Who lives in a pineapple under the sea? Nearly everyone in America knows the answer is Spongebob Squarepants. This exercise in nautical nonsense has been entertaining kids and adults since 1999, and is currently is still in production 17 years later. Although the writers and animation have changed over the years, the show's vocal talent has remained almost entirely consistent for the nearly two-decade run, giving the show an unusually strong sense of consistency for a children's show. Especially in its earlier seasons, the show was known for its punchy, occasionally adult-oriented dialogue that was still appropriate or subtle enough for parents to allow their kids to watch it. So without further ado, here are 25 secrets of Spongebob Squarepants.
The Early Days
1. Before becoming an animator, Spongebob Squarepants creator, Stephen Hillenburg, was a full-time marine biologist. He regularly taught classes at the Ocean Institute in Dana Point, CA.
2. Hillenburg conceived the idea for an anthropomorphic sponge years before the show, but the character’s name changed several times. Two of the original ideas were “Spongeboy” and “Bob the Sponge."
3. Although he was introduced in the pilot, Patrick did not have a stated last name until the second season, when it was confirmed to be “Star” in “Big Pink Loser.”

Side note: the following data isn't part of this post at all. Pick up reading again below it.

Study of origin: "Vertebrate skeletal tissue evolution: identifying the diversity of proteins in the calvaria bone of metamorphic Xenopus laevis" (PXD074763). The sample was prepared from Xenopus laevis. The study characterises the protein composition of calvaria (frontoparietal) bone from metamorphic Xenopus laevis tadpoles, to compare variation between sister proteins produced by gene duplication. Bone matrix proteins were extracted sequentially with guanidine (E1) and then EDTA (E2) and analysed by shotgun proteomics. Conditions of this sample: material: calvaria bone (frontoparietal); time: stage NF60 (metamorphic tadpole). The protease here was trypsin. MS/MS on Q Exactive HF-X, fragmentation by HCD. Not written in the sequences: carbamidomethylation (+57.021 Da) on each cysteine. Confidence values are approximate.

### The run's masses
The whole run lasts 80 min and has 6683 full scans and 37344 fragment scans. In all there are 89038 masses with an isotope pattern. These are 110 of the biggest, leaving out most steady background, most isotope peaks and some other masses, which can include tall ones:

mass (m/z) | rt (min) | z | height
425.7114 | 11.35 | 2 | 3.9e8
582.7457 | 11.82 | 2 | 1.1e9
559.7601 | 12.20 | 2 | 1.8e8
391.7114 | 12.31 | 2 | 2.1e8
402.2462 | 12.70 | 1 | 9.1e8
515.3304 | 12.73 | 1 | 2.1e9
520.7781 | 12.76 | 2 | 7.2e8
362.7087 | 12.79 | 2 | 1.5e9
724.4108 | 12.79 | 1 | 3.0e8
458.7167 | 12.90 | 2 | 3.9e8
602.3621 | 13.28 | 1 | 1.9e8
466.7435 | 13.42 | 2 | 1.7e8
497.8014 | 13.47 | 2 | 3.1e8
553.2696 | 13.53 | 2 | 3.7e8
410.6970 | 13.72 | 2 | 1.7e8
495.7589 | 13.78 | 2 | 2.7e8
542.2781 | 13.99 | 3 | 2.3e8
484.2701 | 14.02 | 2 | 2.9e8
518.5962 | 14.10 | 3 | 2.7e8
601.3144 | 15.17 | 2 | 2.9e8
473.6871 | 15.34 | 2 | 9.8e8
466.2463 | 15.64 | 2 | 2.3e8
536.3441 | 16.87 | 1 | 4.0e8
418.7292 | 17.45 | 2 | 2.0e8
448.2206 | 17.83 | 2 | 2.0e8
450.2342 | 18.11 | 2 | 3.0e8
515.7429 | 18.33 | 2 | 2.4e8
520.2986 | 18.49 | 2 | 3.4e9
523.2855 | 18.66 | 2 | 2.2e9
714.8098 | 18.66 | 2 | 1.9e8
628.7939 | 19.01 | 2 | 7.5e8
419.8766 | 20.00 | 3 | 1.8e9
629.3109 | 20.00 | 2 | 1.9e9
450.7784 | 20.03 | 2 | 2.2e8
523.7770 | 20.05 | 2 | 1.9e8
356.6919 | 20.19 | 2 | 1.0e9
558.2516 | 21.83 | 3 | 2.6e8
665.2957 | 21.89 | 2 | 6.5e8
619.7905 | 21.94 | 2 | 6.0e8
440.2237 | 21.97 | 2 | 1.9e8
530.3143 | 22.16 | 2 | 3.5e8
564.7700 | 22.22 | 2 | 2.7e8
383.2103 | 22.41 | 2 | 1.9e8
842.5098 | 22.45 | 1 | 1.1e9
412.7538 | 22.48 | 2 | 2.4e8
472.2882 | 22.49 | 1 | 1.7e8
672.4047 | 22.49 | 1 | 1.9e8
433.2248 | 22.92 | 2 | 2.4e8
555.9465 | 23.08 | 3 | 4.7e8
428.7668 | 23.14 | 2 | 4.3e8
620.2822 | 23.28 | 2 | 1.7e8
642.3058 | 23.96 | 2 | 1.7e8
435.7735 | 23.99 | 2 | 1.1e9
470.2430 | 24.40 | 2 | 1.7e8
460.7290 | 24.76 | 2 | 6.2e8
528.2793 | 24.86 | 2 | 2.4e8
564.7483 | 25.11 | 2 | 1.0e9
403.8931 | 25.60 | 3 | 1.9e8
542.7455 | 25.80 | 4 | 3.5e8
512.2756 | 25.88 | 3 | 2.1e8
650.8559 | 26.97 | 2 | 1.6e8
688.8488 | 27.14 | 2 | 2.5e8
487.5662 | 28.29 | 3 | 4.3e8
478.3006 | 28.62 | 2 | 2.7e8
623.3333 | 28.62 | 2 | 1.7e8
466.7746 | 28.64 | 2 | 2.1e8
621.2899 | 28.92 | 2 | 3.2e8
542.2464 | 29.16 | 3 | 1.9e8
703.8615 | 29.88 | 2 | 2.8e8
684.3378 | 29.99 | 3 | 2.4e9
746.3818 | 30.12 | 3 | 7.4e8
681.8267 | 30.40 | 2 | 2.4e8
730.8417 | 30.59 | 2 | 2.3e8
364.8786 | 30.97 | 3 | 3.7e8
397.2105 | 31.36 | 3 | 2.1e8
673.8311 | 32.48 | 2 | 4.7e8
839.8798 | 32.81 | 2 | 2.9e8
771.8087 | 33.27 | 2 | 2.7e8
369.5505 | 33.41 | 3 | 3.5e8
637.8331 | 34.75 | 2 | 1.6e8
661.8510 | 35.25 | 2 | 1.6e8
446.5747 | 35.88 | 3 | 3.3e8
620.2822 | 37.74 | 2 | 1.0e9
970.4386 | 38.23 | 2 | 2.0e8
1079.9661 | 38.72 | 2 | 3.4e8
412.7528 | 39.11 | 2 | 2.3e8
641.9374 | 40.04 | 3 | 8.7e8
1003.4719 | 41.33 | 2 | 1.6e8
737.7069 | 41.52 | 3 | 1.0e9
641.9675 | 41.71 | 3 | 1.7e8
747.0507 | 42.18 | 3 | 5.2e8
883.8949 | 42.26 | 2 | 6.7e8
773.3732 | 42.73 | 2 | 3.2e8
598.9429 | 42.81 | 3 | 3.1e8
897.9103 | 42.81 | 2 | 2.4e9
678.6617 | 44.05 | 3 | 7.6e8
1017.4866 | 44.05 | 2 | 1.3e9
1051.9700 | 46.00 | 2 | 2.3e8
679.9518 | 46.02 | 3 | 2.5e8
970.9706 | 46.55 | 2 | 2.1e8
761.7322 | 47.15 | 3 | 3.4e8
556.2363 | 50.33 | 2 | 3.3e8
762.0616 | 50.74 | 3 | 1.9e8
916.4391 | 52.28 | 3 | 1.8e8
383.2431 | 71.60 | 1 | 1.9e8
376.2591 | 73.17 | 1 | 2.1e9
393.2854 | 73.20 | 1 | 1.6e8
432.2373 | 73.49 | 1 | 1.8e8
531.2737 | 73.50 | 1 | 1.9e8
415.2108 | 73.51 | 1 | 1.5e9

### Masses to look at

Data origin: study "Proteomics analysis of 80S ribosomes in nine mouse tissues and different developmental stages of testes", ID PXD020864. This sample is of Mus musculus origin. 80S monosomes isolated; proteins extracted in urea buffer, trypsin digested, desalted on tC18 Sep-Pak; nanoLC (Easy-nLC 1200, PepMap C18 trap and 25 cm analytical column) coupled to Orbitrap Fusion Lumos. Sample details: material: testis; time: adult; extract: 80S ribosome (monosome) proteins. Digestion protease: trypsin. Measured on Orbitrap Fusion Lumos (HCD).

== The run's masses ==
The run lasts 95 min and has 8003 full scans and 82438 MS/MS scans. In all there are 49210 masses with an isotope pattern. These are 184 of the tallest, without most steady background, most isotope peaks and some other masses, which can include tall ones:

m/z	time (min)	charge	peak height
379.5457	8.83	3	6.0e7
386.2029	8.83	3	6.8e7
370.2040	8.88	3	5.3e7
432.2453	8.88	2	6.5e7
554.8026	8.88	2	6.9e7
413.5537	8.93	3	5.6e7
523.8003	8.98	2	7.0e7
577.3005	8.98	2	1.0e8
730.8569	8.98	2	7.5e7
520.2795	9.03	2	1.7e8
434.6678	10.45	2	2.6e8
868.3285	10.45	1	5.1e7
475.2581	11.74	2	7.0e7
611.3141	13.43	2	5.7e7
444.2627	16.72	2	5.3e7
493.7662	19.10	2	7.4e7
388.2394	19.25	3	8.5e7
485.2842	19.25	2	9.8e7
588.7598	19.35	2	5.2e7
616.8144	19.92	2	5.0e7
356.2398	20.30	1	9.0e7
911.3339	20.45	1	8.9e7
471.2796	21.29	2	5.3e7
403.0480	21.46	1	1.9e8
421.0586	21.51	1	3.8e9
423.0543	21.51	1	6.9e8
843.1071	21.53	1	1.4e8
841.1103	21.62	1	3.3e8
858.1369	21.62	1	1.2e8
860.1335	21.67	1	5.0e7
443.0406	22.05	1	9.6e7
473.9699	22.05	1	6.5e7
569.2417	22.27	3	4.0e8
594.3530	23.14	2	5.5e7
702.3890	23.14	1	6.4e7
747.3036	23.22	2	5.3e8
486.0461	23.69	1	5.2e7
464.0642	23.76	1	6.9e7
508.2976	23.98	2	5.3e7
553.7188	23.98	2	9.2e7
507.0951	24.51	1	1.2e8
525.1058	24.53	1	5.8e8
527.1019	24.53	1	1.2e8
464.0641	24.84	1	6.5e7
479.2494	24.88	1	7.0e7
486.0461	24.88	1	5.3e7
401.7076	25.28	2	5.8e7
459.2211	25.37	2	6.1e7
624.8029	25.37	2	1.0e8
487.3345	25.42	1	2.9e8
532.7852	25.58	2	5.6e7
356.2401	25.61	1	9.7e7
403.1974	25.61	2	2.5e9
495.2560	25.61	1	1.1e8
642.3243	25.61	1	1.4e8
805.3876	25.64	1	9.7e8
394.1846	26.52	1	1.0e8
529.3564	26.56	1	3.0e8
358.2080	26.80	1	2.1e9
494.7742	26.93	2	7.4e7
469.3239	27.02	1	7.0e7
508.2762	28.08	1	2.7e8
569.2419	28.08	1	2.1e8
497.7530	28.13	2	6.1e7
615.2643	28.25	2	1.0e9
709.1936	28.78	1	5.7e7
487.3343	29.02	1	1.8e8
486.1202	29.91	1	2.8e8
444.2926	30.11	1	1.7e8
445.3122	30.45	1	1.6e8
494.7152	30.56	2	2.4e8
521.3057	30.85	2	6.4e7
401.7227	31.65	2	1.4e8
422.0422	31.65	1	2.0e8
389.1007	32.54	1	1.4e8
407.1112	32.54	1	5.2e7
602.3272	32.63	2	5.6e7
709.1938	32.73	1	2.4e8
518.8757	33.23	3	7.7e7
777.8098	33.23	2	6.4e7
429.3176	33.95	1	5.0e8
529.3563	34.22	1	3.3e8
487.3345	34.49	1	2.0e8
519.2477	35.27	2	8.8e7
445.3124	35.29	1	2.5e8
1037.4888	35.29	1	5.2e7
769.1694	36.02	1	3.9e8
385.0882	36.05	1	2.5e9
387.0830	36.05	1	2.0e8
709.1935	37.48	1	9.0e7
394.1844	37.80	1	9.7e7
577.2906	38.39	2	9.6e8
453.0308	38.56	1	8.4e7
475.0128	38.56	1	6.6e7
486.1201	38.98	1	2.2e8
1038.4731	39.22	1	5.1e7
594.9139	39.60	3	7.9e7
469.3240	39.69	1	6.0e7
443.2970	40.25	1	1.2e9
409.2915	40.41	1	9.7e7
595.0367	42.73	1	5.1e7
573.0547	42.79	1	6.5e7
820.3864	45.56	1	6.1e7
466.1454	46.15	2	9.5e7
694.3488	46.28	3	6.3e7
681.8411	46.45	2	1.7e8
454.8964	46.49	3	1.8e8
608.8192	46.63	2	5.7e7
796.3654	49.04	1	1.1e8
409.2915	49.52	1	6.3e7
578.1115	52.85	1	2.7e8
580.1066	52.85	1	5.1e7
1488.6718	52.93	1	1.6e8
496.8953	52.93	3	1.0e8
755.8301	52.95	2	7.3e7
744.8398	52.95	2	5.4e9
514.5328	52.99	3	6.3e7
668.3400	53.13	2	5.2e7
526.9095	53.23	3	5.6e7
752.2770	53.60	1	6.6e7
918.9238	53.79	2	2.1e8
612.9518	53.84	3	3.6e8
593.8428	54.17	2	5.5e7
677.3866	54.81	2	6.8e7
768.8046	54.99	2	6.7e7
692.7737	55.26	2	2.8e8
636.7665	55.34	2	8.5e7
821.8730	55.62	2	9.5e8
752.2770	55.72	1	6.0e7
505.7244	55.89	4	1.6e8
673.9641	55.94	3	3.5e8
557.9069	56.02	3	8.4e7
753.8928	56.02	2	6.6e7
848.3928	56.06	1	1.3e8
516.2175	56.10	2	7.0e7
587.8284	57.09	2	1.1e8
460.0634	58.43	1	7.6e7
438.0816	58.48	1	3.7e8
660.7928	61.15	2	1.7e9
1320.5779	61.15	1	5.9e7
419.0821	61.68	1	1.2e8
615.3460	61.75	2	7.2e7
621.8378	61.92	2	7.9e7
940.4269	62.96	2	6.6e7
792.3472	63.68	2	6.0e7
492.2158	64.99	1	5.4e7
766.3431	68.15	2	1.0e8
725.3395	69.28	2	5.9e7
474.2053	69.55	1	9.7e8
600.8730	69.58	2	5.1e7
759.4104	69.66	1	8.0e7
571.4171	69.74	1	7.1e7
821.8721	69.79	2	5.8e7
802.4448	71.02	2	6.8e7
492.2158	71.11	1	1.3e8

4. The silent 3 minute short, "Reef Blower," which aired with the pilot, was originally supposed to have sound. Before the dialogue could be recorded, however, the show’s recording equipment broke down. With no budget to replace it, the episode was re-written to be entirely silent.
5. The first season of the show was entirely hand-drawn, and has a noticeably darker color palette than the rest of the show, which is animated using computer software.
Read More From Reelrundown
Inspirations for the Show
6. Plankton's computer-wife, Karen, is designed to resemble an electroencephalograph, a device that monitors brain activity in the form of a shifting line. (She is referenced as such only once during the series). The character's name is a reference to Hillenburg's wife, Karen.
7. In "Sailor Mouth," the episode in which Spongebob accidentally uses swears words without knowing their meanings, was based on the childhood experience of Derek Drymon, who once dropped “the F-bomb” in front of his mother because he heard it at school.
8. The pirate in a frame at the beginning of the show’s theme song was not created for the show, but was an actual oil painting found in a thrift shop by Hillenburg years before the show came on the air. According to Tom Kenny, the work is referred to by the cast as “Painty the Pirate."
9. Doug Lawrence, a frequent writer of early Spongebob episodes, stated that “Rock Bottom” was inspired by an event from his childhood. After missing his stop on a bus, he sat silently until the driver's route ended; the driver eventually drove him home at the end of his shift.
Bikini Bottom Trivia
10. Briefs shots showing Spongebob’s Driver’s License confirm that Spongebob’s address is 124 Conch Street, and that he was born July 14th, 1986.
11. Although seen in two very early season one episodes, Spongebob’s garage disappeared entirely for seasons two and three. It then reappeared in the 4th season and has sporadically vanished and returned since.